Weekly Mass Schedule For the Immaculate Heart of Mary Church
Please go to "Mass Location" tab on top of the page for details for the Mass Schedule for each Mission, for the current month.

SUNDAY: September 19th - 17th Sunday after Pentecost (sd)
Missa Pro Populo........................................................................................ 7:00 a.m. Mass
Kevin & Sarah Rollins Family...................................................................... 9:00 a.m. Mass
MONDAY: September 20th - St. Eustace & Comp., Mm (d)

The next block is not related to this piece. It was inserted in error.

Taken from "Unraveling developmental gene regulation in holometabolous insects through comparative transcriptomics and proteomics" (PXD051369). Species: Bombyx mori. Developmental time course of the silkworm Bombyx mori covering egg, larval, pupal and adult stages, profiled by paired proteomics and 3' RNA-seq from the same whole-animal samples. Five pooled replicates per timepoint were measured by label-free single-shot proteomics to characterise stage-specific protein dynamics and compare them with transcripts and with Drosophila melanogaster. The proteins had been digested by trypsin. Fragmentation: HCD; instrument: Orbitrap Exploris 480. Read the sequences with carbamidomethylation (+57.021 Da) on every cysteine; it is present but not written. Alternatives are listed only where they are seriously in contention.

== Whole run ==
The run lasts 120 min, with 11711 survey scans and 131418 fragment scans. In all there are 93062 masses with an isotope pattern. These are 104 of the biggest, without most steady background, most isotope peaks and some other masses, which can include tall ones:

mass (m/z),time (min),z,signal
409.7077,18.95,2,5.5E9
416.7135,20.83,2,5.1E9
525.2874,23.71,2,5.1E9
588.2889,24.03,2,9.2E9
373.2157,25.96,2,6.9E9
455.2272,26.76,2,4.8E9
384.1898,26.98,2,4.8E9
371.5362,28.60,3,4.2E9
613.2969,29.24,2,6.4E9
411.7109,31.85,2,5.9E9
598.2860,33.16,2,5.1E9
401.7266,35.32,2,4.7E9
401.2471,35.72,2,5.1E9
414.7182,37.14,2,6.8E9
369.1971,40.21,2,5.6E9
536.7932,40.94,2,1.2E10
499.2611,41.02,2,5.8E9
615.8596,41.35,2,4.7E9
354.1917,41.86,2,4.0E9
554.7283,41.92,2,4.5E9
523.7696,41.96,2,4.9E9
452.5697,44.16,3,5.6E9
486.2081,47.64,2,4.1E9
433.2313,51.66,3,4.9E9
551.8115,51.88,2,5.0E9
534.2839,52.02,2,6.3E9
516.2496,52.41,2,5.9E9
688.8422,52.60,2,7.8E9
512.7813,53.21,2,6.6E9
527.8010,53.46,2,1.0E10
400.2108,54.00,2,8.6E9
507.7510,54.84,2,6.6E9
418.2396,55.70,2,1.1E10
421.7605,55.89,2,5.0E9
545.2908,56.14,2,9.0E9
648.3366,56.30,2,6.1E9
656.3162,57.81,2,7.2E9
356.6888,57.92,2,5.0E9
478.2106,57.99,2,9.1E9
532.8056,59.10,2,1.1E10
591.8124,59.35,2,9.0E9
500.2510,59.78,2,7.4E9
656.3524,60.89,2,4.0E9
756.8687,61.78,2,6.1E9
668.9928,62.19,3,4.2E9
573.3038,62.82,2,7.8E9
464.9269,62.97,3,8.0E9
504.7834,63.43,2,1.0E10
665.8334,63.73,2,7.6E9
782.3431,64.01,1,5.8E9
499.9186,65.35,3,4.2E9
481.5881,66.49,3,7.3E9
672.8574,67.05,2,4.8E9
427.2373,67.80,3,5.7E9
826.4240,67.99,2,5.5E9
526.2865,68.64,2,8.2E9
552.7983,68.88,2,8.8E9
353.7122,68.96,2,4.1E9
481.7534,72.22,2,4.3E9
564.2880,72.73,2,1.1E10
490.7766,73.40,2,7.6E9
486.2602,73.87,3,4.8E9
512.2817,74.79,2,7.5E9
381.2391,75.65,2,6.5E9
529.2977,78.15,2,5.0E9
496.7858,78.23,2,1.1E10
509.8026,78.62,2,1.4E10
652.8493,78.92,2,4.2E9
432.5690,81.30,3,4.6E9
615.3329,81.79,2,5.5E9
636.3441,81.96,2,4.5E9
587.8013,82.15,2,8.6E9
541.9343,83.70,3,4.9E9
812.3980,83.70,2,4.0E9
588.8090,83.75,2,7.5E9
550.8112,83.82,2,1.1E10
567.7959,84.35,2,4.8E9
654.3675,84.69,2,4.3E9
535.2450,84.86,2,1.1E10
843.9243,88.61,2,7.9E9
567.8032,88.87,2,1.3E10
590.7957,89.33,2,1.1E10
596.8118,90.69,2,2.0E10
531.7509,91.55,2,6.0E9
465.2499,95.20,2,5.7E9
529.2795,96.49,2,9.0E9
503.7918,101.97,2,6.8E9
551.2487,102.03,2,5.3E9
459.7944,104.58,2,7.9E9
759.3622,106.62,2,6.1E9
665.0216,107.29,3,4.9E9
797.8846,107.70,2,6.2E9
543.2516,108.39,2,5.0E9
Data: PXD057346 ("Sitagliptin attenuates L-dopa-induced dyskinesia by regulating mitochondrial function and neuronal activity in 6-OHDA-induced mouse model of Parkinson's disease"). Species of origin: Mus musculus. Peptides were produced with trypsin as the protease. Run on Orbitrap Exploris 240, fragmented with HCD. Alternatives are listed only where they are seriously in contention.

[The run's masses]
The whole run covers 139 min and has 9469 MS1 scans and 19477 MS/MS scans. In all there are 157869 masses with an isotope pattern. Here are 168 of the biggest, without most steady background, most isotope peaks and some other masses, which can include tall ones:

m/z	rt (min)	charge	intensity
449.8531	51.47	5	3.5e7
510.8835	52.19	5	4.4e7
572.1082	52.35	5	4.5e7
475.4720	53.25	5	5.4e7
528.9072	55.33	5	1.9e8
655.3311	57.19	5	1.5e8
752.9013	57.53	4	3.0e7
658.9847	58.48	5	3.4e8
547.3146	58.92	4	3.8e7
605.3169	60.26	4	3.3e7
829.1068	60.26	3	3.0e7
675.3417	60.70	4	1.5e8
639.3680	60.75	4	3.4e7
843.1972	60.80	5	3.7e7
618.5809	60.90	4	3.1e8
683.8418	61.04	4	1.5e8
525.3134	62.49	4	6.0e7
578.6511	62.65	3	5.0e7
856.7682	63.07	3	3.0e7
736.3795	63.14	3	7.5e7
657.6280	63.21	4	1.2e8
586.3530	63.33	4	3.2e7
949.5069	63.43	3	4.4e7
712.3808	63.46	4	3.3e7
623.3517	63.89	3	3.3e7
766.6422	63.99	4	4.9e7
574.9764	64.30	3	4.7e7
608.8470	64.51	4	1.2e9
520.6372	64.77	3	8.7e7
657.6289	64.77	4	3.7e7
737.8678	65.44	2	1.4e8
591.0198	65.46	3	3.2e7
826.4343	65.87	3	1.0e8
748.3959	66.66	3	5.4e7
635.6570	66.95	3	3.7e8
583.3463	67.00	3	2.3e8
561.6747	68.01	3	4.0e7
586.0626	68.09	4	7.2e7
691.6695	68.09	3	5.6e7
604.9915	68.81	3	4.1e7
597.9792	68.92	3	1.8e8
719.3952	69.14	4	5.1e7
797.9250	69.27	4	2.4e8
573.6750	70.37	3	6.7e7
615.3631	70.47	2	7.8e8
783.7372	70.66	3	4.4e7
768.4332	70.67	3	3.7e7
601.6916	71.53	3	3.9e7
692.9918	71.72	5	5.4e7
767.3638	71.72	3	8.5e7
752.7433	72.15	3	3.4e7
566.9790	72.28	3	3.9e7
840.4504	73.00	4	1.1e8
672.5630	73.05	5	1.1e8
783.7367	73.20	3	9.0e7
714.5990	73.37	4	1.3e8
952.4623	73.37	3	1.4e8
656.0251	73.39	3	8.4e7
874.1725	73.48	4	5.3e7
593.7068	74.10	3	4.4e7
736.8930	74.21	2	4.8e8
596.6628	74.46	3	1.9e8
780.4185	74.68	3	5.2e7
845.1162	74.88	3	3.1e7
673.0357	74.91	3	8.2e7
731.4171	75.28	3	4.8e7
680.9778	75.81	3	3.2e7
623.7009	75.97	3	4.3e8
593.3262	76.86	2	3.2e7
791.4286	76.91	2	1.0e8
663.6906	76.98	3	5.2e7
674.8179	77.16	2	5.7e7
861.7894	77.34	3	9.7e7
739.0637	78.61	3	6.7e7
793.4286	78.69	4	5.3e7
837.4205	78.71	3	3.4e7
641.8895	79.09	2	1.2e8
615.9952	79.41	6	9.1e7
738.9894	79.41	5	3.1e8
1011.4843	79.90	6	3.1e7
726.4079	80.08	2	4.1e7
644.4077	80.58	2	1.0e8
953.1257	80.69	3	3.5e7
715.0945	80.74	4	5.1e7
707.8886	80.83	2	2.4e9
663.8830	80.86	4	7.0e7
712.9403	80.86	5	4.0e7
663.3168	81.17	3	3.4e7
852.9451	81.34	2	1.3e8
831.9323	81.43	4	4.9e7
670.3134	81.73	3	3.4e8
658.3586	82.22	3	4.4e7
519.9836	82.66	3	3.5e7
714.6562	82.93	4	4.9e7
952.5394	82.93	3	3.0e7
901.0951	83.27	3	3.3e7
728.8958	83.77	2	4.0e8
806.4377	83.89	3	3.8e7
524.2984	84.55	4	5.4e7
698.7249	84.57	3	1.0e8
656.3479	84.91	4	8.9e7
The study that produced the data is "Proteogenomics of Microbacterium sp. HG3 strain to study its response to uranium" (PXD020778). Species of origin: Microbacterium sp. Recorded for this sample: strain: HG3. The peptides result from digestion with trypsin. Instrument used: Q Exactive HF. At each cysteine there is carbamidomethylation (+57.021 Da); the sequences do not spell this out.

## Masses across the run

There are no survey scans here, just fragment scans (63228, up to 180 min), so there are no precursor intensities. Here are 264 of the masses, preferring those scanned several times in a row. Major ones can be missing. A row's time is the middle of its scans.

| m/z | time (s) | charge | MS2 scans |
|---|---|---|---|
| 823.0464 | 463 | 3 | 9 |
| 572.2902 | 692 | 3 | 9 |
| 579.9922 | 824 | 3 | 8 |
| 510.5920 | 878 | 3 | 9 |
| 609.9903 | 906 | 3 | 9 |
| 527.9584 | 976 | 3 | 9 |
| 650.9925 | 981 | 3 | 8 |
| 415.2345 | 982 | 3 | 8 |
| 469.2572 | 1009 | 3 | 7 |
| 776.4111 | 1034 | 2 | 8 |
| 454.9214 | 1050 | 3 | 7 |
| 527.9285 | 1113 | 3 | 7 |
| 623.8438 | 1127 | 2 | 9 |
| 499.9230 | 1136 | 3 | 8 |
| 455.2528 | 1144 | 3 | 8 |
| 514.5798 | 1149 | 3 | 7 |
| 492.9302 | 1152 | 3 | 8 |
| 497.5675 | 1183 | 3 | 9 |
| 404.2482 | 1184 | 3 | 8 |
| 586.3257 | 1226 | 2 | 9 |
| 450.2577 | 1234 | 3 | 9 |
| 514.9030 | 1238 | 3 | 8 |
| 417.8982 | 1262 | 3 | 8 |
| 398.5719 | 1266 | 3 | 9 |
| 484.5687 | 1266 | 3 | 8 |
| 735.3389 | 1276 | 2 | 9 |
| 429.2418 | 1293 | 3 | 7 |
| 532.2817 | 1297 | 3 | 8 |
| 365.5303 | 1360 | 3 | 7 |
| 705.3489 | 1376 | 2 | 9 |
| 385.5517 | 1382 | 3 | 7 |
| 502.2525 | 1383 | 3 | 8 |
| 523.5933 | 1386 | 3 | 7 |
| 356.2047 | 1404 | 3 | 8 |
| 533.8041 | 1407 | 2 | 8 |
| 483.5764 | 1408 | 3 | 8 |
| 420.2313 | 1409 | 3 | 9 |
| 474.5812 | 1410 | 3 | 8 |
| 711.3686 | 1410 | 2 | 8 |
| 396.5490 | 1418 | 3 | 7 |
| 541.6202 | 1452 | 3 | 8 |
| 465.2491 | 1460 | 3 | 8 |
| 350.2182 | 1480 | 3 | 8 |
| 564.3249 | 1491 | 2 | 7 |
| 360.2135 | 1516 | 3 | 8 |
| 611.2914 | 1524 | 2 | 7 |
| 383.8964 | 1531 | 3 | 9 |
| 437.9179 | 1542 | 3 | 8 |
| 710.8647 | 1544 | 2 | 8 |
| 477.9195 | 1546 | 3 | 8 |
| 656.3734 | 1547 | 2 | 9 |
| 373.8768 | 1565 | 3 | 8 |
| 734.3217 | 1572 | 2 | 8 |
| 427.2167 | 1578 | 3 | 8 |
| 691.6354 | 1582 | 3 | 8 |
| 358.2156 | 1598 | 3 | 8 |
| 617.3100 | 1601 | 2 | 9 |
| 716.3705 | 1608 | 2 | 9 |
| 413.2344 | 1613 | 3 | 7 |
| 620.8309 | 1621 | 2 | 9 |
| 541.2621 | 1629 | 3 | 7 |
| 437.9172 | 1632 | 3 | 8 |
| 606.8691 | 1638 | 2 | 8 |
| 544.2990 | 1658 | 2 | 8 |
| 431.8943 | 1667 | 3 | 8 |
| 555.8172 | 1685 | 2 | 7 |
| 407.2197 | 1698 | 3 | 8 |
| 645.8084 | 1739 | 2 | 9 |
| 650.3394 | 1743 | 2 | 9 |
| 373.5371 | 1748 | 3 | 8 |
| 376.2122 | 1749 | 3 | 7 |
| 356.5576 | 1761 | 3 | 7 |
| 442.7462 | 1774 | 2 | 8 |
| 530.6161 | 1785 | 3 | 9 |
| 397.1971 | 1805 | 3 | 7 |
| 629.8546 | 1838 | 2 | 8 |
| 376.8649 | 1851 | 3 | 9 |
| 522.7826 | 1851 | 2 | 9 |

Vincent Skierka.......................................................................................... No Scheduled Mass
TUESDAY: September 21st - St. Matthew, ApEv (d1cl)
Lois Julius.................................................................................................. 8:00 a.m. Mass
WEDNESDAY: September 22nd - St. Thomas of Villanova, BpC, (d)
Special Intention......................................................................................... 8:00 a.m. Mass
THURSDAY: September 23rd - St. Linus, PM (sd)
Petition for Rain..............................................................................;........... 8:00 a.m. Mass
FRIDAY: September 24th - Our Lady of Ransom (dm)
David & Andrew Dube Families................................................................... 8:00 a.m. Mass
SATURDAY: September 25th - Ferial Day
Mr. & Mrs. John Skierka.............................................................................. 11:00 a.m. Mass